The poetry and madness of John Clare

In early 1860, a poetry fan from London called James Hipkins wrote to Dr. Wing, the superintendent of the Northampton General Lunatic Asylum, inquiring after the welfare of one of the inmates, the nature poet John Clare. The sixty-six-year-old poet’s reply is one of the last things he wrote:

March 8th 1860
Dear Sir
I am in a Madhouse & quite forget your Name or who you are you must excuse me for I have nothing to commu[n]icate or tell of & why I am shutup I dont know I have nothing to say so I conclude
yours respectfully

John Clare

Clare had been in the asylum for eighteen years, having previously spent four years in a private asylum in Essex. He had not once seen his wife in that time; three of his seven surviving children had died; his work had fallen into neglect, and his reputation, such as it was, focussed on his status as a peasant and as a lunatic. Jonathan Bate, in his biography, “John Clare” (Farrar, Straus & Giroux; $40), says of the Hipkins letter that “this is a voice not of madness but of quiet despair.” I’m not sure that he’s right—not caring whom you’re writing to or why you’re in a madhouse would be despair; not knowing is surely closer to insanity—but a reader can feel, and like, Bate’s empathy with Clare, his willingness to imagine the texture of his plight. / John Lanchester, The New Yorker 27.10.03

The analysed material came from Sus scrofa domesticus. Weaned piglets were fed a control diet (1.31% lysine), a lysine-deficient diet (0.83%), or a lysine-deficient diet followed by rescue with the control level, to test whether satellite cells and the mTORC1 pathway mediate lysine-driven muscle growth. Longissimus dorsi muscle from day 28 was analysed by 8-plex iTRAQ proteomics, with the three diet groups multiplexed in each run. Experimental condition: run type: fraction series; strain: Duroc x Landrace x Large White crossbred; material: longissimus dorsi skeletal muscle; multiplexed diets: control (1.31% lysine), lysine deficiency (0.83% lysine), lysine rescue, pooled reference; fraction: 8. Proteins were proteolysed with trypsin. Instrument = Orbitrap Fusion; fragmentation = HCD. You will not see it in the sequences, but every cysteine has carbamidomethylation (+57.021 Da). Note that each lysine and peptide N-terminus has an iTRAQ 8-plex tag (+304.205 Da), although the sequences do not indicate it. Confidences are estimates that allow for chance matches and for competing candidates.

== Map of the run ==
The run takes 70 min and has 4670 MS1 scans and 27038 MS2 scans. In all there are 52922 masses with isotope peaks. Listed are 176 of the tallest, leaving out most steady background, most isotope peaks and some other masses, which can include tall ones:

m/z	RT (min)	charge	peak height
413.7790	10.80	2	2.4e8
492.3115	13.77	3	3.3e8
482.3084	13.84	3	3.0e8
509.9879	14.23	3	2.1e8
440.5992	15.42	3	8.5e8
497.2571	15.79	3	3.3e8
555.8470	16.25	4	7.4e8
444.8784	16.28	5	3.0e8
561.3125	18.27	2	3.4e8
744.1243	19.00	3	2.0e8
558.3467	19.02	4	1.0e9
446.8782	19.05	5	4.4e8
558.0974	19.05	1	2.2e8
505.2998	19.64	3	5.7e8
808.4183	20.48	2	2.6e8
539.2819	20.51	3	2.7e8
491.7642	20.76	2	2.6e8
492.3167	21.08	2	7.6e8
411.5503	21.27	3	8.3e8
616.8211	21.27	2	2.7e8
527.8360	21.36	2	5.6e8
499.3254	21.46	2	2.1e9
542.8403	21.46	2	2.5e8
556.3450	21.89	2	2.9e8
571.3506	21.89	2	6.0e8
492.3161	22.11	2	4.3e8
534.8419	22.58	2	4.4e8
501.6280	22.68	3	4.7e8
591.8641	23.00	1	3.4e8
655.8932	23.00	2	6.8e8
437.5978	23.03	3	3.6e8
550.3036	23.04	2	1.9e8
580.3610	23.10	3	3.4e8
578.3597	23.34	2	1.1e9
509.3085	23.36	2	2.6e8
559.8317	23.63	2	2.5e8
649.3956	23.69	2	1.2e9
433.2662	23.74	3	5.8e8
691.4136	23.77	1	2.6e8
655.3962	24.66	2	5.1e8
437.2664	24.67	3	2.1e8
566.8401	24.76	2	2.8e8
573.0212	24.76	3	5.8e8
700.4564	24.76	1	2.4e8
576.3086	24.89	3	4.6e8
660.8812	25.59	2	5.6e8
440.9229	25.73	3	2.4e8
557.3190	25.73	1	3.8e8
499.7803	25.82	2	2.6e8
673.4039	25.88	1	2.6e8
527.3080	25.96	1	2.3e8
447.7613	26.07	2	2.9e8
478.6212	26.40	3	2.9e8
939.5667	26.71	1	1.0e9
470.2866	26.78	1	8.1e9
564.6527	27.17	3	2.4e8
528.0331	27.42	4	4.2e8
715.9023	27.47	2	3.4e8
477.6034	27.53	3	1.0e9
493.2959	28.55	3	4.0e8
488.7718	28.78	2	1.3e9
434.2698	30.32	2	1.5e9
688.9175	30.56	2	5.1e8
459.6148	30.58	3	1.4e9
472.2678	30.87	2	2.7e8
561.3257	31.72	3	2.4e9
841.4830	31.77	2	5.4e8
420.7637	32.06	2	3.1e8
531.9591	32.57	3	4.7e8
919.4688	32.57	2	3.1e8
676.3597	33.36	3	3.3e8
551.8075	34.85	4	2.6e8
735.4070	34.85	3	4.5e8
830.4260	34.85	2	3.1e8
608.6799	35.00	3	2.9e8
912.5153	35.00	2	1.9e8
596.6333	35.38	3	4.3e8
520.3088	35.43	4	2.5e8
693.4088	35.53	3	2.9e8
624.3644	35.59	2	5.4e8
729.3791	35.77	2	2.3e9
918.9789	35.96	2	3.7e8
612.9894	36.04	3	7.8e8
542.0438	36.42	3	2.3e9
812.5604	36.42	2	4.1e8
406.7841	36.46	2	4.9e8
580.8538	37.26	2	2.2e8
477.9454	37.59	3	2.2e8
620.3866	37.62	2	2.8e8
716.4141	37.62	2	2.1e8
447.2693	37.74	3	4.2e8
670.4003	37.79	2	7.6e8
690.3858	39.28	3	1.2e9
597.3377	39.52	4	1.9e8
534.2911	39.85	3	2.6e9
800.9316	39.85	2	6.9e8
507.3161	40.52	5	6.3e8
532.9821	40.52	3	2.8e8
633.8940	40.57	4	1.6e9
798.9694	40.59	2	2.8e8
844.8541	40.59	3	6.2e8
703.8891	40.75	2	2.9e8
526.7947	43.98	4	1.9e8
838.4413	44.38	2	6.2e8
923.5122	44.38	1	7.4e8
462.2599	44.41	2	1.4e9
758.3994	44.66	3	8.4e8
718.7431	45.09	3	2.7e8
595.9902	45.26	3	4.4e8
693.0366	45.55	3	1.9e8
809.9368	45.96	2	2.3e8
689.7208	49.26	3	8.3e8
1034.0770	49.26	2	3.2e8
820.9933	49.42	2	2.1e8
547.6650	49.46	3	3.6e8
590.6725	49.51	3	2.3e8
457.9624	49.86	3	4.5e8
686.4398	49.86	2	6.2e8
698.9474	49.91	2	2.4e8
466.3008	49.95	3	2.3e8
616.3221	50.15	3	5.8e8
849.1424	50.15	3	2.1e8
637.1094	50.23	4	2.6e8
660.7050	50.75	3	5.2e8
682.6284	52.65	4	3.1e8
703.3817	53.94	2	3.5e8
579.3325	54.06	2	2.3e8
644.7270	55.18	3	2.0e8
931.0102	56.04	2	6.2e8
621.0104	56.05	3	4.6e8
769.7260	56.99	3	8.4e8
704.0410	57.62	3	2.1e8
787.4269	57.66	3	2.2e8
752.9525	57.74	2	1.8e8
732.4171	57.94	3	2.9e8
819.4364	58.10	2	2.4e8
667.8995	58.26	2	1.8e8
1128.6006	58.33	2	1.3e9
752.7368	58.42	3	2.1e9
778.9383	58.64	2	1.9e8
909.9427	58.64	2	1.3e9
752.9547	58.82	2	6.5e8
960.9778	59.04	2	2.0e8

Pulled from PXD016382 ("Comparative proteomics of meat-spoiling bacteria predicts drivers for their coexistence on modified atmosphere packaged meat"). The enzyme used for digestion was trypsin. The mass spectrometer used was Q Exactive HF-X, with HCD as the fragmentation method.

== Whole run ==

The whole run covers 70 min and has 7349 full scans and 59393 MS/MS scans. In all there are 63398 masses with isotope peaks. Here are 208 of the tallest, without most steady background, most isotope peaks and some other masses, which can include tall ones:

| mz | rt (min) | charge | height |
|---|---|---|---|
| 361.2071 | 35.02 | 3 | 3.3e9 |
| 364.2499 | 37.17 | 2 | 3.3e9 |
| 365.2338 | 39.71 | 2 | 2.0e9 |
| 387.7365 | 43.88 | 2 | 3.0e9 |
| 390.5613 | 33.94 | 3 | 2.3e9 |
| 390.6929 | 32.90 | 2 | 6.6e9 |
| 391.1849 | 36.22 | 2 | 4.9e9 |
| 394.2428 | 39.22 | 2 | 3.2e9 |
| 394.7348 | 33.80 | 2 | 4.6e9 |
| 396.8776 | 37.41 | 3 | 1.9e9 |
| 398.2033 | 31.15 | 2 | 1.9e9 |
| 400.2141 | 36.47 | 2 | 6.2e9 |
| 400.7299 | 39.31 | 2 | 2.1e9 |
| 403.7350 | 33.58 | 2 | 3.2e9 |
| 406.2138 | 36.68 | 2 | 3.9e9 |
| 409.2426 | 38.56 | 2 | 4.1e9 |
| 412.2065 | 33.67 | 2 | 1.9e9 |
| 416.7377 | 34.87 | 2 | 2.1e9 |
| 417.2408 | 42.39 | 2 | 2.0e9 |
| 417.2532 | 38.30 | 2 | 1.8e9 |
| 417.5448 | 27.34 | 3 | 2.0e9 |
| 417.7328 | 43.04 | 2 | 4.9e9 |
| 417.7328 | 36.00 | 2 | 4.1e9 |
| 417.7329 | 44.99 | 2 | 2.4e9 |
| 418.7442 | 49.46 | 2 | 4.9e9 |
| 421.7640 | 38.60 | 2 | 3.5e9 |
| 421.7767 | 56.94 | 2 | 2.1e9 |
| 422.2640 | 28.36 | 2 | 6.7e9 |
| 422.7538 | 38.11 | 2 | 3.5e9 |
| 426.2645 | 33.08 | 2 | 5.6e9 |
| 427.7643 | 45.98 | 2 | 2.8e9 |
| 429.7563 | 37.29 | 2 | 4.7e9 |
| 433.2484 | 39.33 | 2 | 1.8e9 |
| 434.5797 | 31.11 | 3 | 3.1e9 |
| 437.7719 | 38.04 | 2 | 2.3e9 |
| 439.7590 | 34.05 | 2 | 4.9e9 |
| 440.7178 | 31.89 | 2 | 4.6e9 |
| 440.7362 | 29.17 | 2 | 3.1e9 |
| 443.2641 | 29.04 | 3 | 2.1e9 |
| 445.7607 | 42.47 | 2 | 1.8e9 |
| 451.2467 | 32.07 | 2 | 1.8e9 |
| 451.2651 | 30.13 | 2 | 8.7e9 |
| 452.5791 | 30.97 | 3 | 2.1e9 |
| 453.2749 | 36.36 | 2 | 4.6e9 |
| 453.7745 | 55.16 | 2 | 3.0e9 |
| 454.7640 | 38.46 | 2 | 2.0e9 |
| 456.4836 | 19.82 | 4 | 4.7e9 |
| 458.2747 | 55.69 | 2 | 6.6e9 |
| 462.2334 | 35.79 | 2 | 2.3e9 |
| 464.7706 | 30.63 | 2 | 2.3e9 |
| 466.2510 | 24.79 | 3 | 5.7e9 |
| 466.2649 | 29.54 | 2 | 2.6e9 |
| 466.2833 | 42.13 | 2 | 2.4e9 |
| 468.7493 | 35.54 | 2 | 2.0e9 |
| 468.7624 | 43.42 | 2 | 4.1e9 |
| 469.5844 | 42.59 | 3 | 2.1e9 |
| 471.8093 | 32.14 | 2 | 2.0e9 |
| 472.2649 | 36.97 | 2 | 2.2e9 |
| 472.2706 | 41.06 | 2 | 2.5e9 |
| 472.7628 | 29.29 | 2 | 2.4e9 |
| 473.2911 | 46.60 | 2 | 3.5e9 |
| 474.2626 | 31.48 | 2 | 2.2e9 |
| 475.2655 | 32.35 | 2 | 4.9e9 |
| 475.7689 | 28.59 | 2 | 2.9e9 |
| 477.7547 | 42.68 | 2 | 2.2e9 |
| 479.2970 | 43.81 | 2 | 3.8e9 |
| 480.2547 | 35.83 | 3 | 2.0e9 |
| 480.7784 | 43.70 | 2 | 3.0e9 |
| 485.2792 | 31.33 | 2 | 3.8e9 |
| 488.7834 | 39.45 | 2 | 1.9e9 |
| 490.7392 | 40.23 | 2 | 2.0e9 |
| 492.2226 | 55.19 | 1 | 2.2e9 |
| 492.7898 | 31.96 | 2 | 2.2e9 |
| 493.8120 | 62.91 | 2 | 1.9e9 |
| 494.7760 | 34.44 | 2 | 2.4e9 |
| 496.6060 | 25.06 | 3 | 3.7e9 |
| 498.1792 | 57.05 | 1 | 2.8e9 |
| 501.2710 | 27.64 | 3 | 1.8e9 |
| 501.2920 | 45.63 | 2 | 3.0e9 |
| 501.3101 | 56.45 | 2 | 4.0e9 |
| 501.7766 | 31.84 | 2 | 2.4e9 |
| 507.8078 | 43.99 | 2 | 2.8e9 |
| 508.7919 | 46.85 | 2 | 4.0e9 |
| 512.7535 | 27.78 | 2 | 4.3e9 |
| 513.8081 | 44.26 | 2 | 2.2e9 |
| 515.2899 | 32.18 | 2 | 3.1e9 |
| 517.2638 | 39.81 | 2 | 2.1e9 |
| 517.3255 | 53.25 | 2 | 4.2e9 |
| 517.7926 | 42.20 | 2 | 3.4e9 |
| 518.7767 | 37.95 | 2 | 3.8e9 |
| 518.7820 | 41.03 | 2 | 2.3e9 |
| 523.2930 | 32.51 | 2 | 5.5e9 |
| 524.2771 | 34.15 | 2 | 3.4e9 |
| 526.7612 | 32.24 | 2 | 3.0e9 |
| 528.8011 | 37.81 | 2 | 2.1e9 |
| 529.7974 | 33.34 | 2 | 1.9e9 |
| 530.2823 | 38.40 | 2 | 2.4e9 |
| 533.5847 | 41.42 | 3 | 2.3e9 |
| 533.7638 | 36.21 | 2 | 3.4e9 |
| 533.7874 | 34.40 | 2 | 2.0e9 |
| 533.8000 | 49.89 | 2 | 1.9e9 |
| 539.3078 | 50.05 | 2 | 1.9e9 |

Hier ein in der Anstalt geschriebenes Gedicht des Dichters:

I Am

I am: yet what I am none cares or knows
My friends forsake me like a memory lost,
I am the self-consumer of my woes–
They rise and vanish in oblivious host,
Like shadows in love’s frenzied, stifled throes–
And yet I am, and live–like vapors tossed

Into the nothingness of scorn and noise,
Into the living sea of waking dreams,
Where there is neither sense of life or joys,
But the vast shipwreck of my life’s esteems;
Even the dearest, that I love the best,
Are strange–nay, rather stranger than the rest.

I long for scenes, where man hath never trod,
A place where woman never smiled or wept–
There to abide with my Creator, God,
And sleep as I in childhood sweetly slept,
Untroubling, and untroubled where I lie,
The grass below–above the vaulted sky.

Hier können Sie das Gedicht in drei verschiedenen Audioversionen hören (Realplayer).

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